My next communication to shareholders will be on the 30th of July. At that point it will make sense to review the performance of the stock price in the preceding weeks, whether Prima had the integrity to improve the quality and accuracy of its public communication, and whether there is still a financing argument for the Ridgeback deal as it currently stands. In the meanwhile, I think it would make sense for the Prima team, board and management, to actually get together in a room (big ask, I know), look at each other in the eyes, and ask yourself very carefully whether you have the sophistication to actually pull off this AGM. I pretty much doubt it.
Enjoy the remainder of your week,
3rd July, 2015
Hello from Stuart Roberts in Sydney,
Let me start this email by asking you Prima BioMed shareholders a question – are you optimistic about the state of the world at the moment, or pessimistic? If you have been watching the evening news this week you are likely to be a little bit pessimistic because a formerly prosperous European country has just defaulted on its sovereign debt the way dirt-poor Latin American countries used to do in the 1980s, and there are fears that the result will be some kind of global financial contagion.
Me, I’m optimistic. Indeed, I’ve been particularly optimistic ever since my biotech investor friend Adam called up on Tuesday afternoon to say ‘Congratulations, mate’. After a moment’s hesitation just to check I hadn’t forgotten that it was my wedding anniversary, I said ‘Congratulations for what?’ and Adam replied ‘Celgene and Juno…check it out’ before hanging up. That was how I learned that Celgene, the world’s 26th largest pharma company, with 2014 revenues from prescription drugs of US$7.5bn and an annual R&D budget of US$1.8bn, was sinking a billion US dollars into a collaboration with Juno Therapeutics (Nasdaq: JUNO), a Seattle-based cancer immunotherapy company pioneer.
That’s right, Billion with a B.
Celgene is putting US$150m into programs that the two companies will be working on, and it’s buying US$850m worth of Juno stock for a roughly 10% stake in the company. Juno is currently capitalised on Nasdaq at US$4.9bn. Why such a hefty investment? I mentioned last week that one of the things that have made people excited about cancer immunotherapy was ‘… stories of kilograms of tumour disappearing from the bodies of patients, as has been reported with the new CAR-T therapies’. Juno is one of the relatively new companies working in the CAR-T space. CAR stands for ‘Chimeric Antigen Receptor’ and the T bit refers to ‘T cells’. A Chimeric Antigen Receptor is an antibody-derived targeting domain fused with a T-cell signalling domain. When you express one of these CARs on a T cell, that T cell has exquisite antigen specificity. What that lets you do is drum up, inside the body of the cancer patient, is a huge amount of cancer-killing T cells, to be sent more or less where they need to go, to the point where, in some cases, kilograms of tumour are just disappearing. Celgene, renowned as a highly forward thinking pharma company – these were the guys who rehabilitated thalidomide as a cancer drug some years ago – reckons there is a massive market opportunity here and has placed its chips accordingly.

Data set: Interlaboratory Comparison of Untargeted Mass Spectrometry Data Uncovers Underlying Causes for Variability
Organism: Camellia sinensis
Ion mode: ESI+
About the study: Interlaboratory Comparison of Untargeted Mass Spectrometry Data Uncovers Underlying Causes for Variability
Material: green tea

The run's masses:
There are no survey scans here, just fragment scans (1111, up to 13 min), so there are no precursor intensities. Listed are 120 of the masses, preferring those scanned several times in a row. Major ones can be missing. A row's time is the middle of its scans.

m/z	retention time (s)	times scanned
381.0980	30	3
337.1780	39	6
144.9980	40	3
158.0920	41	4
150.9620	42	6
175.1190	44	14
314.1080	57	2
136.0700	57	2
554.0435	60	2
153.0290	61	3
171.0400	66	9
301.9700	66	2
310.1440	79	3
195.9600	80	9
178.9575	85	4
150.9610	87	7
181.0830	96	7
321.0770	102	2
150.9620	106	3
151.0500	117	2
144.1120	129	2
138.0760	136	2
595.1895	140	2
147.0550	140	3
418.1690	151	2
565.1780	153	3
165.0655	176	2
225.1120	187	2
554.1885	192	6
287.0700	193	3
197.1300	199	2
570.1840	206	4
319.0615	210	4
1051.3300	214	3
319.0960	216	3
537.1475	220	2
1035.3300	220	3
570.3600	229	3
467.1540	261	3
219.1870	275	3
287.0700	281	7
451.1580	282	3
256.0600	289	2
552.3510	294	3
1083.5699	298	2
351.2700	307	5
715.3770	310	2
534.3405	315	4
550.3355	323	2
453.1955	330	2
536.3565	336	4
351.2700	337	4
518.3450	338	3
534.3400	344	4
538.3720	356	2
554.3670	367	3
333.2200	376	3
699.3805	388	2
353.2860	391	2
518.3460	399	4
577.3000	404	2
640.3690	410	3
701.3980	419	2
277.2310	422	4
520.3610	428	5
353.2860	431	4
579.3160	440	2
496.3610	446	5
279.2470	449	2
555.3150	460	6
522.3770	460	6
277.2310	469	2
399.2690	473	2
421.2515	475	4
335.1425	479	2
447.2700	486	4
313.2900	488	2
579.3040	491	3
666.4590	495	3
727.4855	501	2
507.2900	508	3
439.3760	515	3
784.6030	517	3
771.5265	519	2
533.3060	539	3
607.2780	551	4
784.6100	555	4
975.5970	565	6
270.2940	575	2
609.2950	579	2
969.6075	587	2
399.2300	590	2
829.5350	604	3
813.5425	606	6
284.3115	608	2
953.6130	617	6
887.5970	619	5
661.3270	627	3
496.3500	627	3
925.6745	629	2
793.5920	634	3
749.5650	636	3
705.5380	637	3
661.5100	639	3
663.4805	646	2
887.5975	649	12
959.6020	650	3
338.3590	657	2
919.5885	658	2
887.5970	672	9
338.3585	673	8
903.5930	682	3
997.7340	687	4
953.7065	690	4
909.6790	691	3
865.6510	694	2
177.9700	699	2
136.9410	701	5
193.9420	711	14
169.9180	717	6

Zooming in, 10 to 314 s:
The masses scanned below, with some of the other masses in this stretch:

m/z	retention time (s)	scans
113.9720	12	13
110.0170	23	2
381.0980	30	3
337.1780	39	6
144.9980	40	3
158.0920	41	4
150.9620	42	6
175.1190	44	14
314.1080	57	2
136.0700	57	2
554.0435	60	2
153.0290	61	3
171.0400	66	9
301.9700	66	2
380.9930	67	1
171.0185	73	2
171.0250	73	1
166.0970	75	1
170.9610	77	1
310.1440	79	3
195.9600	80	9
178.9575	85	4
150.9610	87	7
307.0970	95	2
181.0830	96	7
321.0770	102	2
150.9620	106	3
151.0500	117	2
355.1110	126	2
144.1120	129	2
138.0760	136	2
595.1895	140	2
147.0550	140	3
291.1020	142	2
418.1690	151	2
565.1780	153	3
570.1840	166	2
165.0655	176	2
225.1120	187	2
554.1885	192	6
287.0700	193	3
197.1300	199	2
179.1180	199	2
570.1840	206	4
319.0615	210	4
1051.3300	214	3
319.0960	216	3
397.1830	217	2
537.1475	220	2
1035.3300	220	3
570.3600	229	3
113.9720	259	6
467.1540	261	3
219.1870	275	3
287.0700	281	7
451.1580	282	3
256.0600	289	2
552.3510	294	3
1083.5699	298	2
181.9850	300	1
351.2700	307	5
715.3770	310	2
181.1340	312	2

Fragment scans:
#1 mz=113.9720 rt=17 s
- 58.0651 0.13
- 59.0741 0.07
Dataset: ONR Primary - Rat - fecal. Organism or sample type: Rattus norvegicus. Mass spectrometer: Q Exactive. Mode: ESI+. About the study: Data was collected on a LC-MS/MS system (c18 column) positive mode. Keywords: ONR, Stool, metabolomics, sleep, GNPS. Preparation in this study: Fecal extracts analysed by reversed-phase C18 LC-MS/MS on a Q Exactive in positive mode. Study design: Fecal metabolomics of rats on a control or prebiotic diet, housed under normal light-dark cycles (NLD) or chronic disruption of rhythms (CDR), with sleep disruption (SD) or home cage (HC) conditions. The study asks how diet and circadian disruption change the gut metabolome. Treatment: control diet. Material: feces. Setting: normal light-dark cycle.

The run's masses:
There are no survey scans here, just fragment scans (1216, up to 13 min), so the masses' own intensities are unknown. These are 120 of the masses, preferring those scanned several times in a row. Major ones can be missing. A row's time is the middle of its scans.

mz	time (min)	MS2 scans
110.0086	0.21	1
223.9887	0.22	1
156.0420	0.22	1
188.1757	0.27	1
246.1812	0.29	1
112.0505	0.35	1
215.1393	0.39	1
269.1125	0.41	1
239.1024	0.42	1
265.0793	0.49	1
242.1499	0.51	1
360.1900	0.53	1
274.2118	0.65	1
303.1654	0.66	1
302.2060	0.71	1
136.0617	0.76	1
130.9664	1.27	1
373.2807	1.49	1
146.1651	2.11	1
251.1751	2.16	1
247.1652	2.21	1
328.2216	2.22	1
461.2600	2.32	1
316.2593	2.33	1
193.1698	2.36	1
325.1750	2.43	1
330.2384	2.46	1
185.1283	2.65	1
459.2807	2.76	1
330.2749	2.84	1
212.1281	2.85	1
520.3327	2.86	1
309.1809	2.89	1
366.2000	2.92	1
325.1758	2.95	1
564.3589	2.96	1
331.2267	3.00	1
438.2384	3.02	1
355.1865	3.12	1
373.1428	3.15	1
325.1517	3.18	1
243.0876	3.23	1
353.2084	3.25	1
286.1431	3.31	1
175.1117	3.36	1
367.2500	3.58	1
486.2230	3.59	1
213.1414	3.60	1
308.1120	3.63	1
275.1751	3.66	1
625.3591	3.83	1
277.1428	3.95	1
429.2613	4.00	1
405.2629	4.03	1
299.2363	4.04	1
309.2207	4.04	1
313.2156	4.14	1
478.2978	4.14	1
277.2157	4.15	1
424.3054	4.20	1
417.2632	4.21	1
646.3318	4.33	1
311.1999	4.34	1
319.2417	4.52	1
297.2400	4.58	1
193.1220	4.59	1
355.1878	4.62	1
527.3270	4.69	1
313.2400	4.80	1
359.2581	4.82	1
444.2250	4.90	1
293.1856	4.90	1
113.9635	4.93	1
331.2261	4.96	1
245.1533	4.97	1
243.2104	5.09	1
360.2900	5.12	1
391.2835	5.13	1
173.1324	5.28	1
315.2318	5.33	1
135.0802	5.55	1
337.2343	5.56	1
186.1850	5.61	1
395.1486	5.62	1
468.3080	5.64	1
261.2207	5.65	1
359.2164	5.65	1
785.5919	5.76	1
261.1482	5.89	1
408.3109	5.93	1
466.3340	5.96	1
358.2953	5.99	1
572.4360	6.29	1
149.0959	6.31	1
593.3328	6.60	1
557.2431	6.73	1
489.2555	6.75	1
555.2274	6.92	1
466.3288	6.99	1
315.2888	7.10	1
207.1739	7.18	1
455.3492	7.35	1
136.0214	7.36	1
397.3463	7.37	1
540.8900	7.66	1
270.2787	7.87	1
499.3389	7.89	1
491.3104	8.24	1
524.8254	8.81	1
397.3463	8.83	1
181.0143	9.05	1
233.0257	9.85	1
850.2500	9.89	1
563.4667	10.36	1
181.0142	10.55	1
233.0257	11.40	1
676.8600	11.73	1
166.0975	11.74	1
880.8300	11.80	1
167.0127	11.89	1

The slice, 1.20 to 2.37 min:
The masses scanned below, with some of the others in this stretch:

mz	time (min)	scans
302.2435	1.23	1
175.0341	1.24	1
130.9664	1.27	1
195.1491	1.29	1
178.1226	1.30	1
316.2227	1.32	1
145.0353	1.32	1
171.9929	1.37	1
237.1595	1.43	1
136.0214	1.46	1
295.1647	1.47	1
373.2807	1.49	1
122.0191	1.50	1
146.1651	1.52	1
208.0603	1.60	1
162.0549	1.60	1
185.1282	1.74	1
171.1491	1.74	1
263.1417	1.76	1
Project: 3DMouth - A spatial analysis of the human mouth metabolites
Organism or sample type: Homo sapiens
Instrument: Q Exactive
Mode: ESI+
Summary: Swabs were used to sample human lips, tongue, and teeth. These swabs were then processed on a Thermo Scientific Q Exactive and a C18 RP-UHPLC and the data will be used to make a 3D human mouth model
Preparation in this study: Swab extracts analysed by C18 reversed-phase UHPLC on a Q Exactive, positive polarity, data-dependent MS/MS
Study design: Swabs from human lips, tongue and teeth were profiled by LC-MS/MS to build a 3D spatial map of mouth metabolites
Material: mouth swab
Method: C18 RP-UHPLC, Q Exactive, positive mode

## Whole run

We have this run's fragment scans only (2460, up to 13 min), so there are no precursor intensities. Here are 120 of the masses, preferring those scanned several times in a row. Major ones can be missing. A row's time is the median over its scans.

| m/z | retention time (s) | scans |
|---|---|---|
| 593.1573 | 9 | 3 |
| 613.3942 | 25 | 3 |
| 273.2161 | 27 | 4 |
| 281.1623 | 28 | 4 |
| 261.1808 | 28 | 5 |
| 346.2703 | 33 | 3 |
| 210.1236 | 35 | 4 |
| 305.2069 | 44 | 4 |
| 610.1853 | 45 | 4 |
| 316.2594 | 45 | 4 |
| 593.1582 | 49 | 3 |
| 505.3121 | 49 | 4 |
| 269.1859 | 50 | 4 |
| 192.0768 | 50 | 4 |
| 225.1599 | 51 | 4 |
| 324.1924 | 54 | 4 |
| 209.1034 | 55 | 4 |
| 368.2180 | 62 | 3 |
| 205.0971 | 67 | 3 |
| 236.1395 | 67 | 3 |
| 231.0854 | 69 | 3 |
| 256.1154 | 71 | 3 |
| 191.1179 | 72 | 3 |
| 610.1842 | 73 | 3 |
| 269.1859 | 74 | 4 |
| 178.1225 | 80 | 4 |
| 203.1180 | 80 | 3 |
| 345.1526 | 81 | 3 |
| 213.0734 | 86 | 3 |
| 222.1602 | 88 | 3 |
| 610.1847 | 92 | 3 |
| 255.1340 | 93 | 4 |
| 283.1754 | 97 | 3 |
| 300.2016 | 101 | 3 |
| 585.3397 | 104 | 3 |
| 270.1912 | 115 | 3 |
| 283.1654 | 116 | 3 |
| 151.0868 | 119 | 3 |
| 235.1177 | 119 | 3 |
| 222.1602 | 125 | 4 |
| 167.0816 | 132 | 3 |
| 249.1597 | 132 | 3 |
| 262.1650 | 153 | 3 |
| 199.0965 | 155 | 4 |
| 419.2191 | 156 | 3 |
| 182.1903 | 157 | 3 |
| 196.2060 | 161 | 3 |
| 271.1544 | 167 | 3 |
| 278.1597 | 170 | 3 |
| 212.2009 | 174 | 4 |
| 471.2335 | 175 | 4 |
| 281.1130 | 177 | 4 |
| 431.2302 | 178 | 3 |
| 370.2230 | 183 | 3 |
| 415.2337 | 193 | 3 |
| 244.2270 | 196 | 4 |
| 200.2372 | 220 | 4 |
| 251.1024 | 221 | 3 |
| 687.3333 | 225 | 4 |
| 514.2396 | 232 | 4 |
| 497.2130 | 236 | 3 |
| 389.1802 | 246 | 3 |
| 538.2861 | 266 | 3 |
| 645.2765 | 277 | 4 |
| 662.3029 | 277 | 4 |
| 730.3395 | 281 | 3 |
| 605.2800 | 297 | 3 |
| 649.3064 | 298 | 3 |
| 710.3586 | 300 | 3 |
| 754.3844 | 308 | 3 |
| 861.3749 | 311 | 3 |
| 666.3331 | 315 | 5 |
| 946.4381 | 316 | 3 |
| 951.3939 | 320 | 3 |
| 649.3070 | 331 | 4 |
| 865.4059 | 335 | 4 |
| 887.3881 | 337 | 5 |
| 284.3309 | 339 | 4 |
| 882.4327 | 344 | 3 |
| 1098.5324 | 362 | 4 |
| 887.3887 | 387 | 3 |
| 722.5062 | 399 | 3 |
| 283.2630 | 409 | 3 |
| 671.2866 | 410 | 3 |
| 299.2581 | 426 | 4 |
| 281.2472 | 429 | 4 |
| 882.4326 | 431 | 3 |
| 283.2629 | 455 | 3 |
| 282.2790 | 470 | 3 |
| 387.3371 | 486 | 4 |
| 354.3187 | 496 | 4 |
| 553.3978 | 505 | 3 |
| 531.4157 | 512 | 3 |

So why was my friend Adam congratulating Prima BioMed on a deal a totally different company has just done? Because when money of this magnitude is moving into the new cancer immunotherapies from an established company with some pharmaceutical street cred, companies like ours are going to be in the spotlight. In addition, we at Prima probably have a few advantages over Juno. For one thing, CAR-T therapies are likely to be very expensive once they get to the market because they are individually tailored (or ‘autologous’, as we like to say). Our IMP321 soluble LAG-3 product is, by contrast, an off-the-shelf product (‘allogeneic’) that is easy and inexpensive to make. For another, CAR-T isn’t without risks to offset some of the benefits – if the patient gets too much of a ‘cytokine storm’ from the therapy, the result can be inflammation that is potentially life threatening. Consequently patient selection strategies are likely to be something companies like Juno have very much at the top of mind. You can check out the Celegene /Juno press release and ponder its implications for similar companies like Prima BioMed by visitinghttp://ir.celgene.com/releasedetail.cfm?ReleaseID=919929.
For Prima the big news of the week was the mailing of the Notice for an Extraordinary General Meeting (EGM) of shareholders that will happen in Sydney on Friday 31 July. As you will know, shareholder approval is required for the Ridgeback A$15m funding which we announced on 14 May. At the 31 July EGM resolutions related to that transaction will be put before shareholders. The meeting will also be a great chance for shareholders to catch up with our directors and senior management, including our CEO Marc Voigt, and get an update on our progress in these exciting times for cancer immunotherapy. I encourage you to read over the documents we mailed – the Independent Experts Report makes an especially riveting read – as well as make plans to come to the EGM. I look forward to seeing you there. Have a good weekend Stuart